Test Your TTAB Judge-Ability on this Appeal from a Section 2(d) Refusal
The PTO refused registration of the mark MUZZIE'S & Design (shown first below) for "retail clothing boutiques featuring young women's evening gowns, cocktail dresses and evening footwear and accessories ...," finding the mark likely to cause confusion with the registered mark MUZZYS in stylized form (second below) for "clothing, namely hats, shirts and jackets," and for "retail store ... featuring motorcycle parts and clothing manufactured by others." Applicant appealed, arguing that Registrant's clothing comprises motorcycle apparel, while its boutiques attract young women seeking formal attire. How do you think this came out? In re Muzzie's, Inc., Serial No. 85065751 (June 21, 2012) [not precedential].
Applicant emphasized the differences in spelling, and argued that its mark is "very feminine in appearance," whereas the cite mark "uses a completely different stylization that is quite masculine in nature ...." The Board was unmoved. It observed that the literal portion of a mark is normally accorded greater weight in the likelihood-of-confusion analysis, and here the literal portions are pronounced identically. That alone may suffice to support a Section 2(d) finding. Moreover, the Board agreed with the PTO that Applicant over-emphasized the differences in font, because consumers may believe that either applicant or registrant has expanded its business to include variations of its original mark.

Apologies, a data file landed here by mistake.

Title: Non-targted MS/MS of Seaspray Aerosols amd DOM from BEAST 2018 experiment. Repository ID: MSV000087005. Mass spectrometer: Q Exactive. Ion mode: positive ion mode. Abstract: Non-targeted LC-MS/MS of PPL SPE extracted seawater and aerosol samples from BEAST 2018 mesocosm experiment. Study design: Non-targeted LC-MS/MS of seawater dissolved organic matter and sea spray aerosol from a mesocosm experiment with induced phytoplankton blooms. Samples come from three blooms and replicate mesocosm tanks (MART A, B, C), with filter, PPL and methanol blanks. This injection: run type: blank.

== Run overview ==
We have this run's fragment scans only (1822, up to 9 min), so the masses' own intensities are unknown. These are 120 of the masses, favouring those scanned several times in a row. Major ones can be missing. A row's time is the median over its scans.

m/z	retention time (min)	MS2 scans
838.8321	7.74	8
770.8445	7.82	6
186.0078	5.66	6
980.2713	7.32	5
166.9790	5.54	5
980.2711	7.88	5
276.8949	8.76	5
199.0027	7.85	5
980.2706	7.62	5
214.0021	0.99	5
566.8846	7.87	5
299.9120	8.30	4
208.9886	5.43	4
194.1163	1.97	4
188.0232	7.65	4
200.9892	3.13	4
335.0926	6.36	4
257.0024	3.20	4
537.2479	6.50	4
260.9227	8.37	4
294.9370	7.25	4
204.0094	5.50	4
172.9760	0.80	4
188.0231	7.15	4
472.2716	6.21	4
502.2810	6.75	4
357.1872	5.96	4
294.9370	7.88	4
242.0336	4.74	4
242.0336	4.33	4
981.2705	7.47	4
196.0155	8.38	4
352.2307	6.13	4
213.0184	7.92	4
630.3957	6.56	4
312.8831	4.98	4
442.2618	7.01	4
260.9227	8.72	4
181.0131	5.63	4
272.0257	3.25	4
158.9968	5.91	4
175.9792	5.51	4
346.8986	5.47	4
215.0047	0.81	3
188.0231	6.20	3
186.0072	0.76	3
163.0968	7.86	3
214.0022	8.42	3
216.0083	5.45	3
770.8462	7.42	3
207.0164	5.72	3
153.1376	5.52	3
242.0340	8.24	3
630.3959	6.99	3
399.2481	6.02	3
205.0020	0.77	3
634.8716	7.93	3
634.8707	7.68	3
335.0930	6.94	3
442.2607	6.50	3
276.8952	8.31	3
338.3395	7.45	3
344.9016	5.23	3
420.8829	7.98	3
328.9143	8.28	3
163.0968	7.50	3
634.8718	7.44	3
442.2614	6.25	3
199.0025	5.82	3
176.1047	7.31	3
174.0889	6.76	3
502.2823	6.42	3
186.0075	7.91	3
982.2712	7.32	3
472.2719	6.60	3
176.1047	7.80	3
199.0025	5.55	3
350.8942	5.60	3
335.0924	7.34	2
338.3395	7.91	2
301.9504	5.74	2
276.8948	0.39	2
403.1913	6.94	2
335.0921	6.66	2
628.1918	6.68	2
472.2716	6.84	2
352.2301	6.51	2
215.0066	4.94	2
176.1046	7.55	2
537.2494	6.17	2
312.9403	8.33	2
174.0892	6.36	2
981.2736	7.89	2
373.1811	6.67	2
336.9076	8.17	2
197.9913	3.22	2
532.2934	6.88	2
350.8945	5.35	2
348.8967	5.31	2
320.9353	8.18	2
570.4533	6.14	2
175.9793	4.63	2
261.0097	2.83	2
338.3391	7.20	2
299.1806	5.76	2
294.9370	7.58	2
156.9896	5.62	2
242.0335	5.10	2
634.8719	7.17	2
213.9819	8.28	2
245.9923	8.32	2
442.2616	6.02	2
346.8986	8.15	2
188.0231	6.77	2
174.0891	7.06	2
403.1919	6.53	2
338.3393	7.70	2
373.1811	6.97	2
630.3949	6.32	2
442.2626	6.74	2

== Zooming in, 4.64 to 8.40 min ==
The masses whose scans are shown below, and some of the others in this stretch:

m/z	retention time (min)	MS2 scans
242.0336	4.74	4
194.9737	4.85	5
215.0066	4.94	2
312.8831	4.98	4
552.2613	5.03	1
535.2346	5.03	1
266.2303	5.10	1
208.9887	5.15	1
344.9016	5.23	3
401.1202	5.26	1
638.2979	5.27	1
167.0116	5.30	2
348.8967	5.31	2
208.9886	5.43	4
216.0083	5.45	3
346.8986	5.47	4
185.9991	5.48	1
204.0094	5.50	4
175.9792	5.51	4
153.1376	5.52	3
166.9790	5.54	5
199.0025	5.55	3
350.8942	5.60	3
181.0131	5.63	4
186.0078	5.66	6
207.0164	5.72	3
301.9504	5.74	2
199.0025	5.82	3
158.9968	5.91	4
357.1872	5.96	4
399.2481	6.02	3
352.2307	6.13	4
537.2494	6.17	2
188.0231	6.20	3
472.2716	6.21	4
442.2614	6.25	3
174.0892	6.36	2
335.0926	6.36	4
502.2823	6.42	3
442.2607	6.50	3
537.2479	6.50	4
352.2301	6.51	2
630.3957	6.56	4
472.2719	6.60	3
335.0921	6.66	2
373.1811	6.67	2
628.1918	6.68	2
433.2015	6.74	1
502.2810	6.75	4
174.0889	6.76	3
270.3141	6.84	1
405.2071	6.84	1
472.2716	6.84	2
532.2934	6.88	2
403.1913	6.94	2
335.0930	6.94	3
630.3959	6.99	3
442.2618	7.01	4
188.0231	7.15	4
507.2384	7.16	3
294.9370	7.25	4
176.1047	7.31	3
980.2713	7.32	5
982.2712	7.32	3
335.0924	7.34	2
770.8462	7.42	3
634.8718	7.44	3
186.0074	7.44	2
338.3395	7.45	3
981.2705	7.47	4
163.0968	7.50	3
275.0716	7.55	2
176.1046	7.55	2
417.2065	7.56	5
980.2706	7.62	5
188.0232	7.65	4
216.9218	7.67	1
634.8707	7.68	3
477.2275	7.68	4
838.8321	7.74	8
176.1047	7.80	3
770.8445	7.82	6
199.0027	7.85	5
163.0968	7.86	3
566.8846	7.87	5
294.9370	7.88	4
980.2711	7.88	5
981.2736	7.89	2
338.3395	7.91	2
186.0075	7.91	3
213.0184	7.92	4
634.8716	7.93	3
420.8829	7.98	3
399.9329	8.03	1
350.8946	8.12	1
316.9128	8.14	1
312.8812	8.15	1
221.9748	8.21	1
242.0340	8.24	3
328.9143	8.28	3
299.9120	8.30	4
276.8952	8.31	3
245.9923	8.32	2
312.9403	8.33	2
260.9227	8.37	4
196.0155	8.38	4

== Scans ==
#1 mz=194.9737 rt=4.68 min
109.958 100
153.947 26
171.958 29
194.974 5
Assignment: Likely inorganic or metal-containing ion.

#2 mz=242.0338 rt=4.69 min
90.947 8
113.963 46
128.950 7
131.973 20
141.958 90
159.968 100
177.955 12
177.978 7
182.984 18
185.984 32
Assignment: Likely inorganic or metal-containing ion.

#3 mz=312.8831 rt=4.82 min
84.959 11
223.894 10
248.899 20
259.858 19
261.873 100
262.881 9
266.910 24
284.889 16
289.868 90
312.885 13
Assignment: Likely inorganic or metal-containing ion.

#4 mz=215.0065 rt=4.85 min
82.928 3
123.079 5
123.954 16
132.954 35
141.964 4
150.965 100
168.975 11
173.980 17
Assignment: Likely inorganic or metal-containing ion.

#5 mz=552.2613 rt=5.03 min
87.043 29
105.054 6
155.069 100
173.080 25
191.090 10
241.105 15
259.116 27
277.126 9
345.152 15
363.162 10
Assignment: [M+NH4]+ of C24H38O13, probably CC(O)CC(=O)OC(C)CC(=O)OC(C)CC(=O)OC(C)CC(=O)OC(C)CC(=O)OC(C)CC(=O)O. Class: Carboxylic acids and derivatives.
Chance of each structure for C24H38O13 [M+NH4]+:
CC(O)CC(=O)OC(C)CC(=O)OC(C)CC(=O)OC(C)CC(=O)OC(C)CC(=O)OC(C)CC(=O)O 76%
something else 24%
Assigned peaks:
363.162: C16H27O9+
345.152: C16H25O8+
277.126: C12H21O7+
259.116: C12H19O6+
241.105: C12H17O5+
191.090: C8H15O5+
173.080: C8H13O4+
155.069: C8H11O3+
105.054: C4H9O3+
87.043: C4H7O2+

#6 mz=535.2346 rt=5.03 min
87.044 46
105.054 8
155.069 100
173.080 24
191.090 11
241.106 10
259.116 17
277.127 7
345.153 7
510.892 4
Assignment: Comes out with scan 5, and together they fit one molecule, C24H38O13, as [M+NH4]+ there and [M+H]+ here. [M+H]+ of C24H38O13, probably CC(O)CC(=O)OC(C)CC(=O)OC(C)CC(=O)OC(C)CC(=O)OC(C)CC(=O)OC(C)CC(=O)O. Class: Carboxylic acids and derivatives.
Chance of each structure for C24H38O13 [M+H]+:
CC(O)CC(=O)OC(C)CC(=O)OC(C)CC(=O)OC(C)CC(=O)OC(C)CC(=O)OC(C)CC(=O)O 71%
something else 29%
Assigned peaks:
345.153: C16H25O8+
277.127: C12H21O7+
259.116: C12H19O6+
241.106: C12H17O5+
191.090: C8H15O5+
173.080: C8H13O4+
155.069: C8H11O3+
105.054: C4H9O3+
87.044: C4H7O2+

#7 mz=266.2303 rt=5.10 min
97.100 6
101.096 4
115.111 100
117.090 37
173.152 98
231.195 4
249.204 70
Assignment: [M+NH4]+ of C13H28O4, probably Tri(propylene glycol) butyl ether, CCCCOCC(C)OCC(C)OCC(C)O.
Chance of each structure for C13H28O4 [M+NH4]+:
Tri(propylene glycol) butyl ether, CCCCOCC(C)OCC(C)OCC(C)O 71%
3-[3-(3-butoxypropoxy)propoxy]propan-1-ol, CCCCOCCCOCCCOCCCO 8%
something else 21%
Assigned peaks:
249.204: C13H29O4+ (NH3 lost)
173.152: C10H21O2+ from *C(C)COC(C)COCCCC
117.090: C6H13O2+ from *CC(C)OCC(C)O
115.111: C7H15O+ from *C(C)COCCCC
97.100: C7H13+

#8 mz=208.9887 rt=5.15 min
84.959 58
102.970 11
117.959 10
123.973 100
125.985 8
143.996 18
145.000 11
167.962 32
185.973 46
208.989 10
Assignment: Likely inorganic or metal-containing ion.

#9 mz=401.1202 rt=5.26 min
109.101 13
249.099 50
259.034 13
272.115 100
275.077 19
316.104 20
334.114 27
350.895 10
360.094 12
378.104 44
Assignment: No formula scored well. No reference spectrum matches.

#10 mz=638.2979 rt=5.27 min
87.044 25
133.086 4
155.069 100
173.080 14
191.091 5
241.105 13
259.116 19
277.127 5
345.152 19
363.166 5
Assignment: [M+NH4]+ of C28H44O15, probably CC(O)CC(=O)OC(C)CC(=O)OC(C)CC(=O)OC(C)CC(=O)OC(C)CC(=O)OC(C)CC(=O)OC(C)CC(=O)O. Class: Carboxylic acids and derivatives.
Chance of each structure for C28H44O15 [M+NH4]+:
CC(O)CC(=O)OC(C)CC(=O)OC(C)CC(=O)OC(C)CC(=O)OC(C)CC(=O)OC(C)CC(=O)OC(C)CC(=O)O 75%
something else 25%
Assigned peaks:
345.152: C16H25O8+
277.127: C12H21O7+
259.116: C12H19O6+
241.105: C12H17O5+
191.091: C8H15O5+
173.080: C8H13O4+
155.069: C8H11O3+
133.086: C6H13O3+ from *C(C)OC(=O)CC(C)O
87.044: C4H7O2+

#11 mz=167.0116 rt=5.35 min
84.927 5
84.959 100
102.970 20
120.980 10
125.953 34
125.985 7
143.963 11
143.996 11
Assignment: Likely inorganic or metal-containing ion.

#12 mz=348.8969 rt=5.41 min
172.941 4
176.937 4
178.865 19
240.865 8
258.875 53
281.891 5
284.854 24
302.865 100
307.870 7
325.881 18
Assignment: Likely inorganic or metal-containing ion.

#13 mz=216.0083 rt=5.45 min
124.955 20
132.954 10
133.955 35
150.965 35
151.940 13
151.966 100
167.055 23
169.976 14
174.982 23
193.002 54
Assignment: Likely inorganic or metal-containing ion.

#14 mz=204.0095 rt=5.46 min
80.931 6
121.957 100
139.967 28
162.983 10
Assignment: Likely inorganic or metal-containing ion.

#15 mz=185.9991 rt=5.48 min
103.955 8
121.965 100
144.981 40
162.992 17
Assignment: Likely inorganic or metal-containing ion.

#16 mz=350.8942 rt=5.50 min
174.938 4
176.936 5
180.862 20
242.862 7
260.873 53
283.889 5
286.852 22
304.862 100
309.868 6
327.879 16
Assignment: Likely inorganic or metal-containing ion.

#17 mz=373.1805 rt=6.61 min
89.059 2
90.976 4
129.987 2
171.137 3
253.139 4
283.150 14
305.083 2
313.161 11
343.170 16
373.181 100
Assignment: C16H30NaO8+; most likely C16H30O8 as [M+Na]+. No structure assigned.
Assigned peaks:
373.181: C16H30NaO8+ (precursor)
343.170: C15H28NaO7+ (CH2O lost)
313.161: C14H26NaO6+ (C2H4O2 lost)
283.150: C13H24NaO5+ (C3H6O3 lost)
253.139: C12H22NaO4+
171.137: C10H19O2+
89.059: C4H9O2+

As to the goods and services, the fact that Applicant restricted its services is irrelevant, since the "retail store" services of the cited registration are broad enough to encompass applicant's "retail clothing boutiques ...." Furthermore, based on third-party registration evidence submitted by the PTO, Applicant's class 25 clothing products are related to Registrant's retail store services.
Applicant pointed to Registrant's website, where the "hats, shirts and jackets" of the registration "all identify motorcycle related apparel sold to motorcycle enthusiasts," in contrast to Applicant's formal attire for young women. This reliance on extrinsic evidence to narrow the scope of Registrant's goods is, of course, improper. "The law is clear that the question of likelihood of confusion must be determined based on the identification of goods in the application and cited registration, regardless of what the record may reveal as to the actual nature of the goods, the particular channels of trade or the class of purchasers to which the goods are directed."
Finally, Applicant pointed to a now-cancelled registration that Applicant owned for the same mark for "retail clothing boutiques," asserting that the involved marks co-existed on the register for more than six years without any instances of confusion. The Board, however, pointed out once again that a cancelled registration is not entitled to any statutory presumptions, that the PTO and the Board are not bound by the prior decisions of another examining attorney once the registration has lapsed, and that in this ex parte context there is no opportunity for the registrant to be heard on the issue of actual confusion.
And so the Board affirmed the refusal to register.
Text Copyright John L. Welch 2012.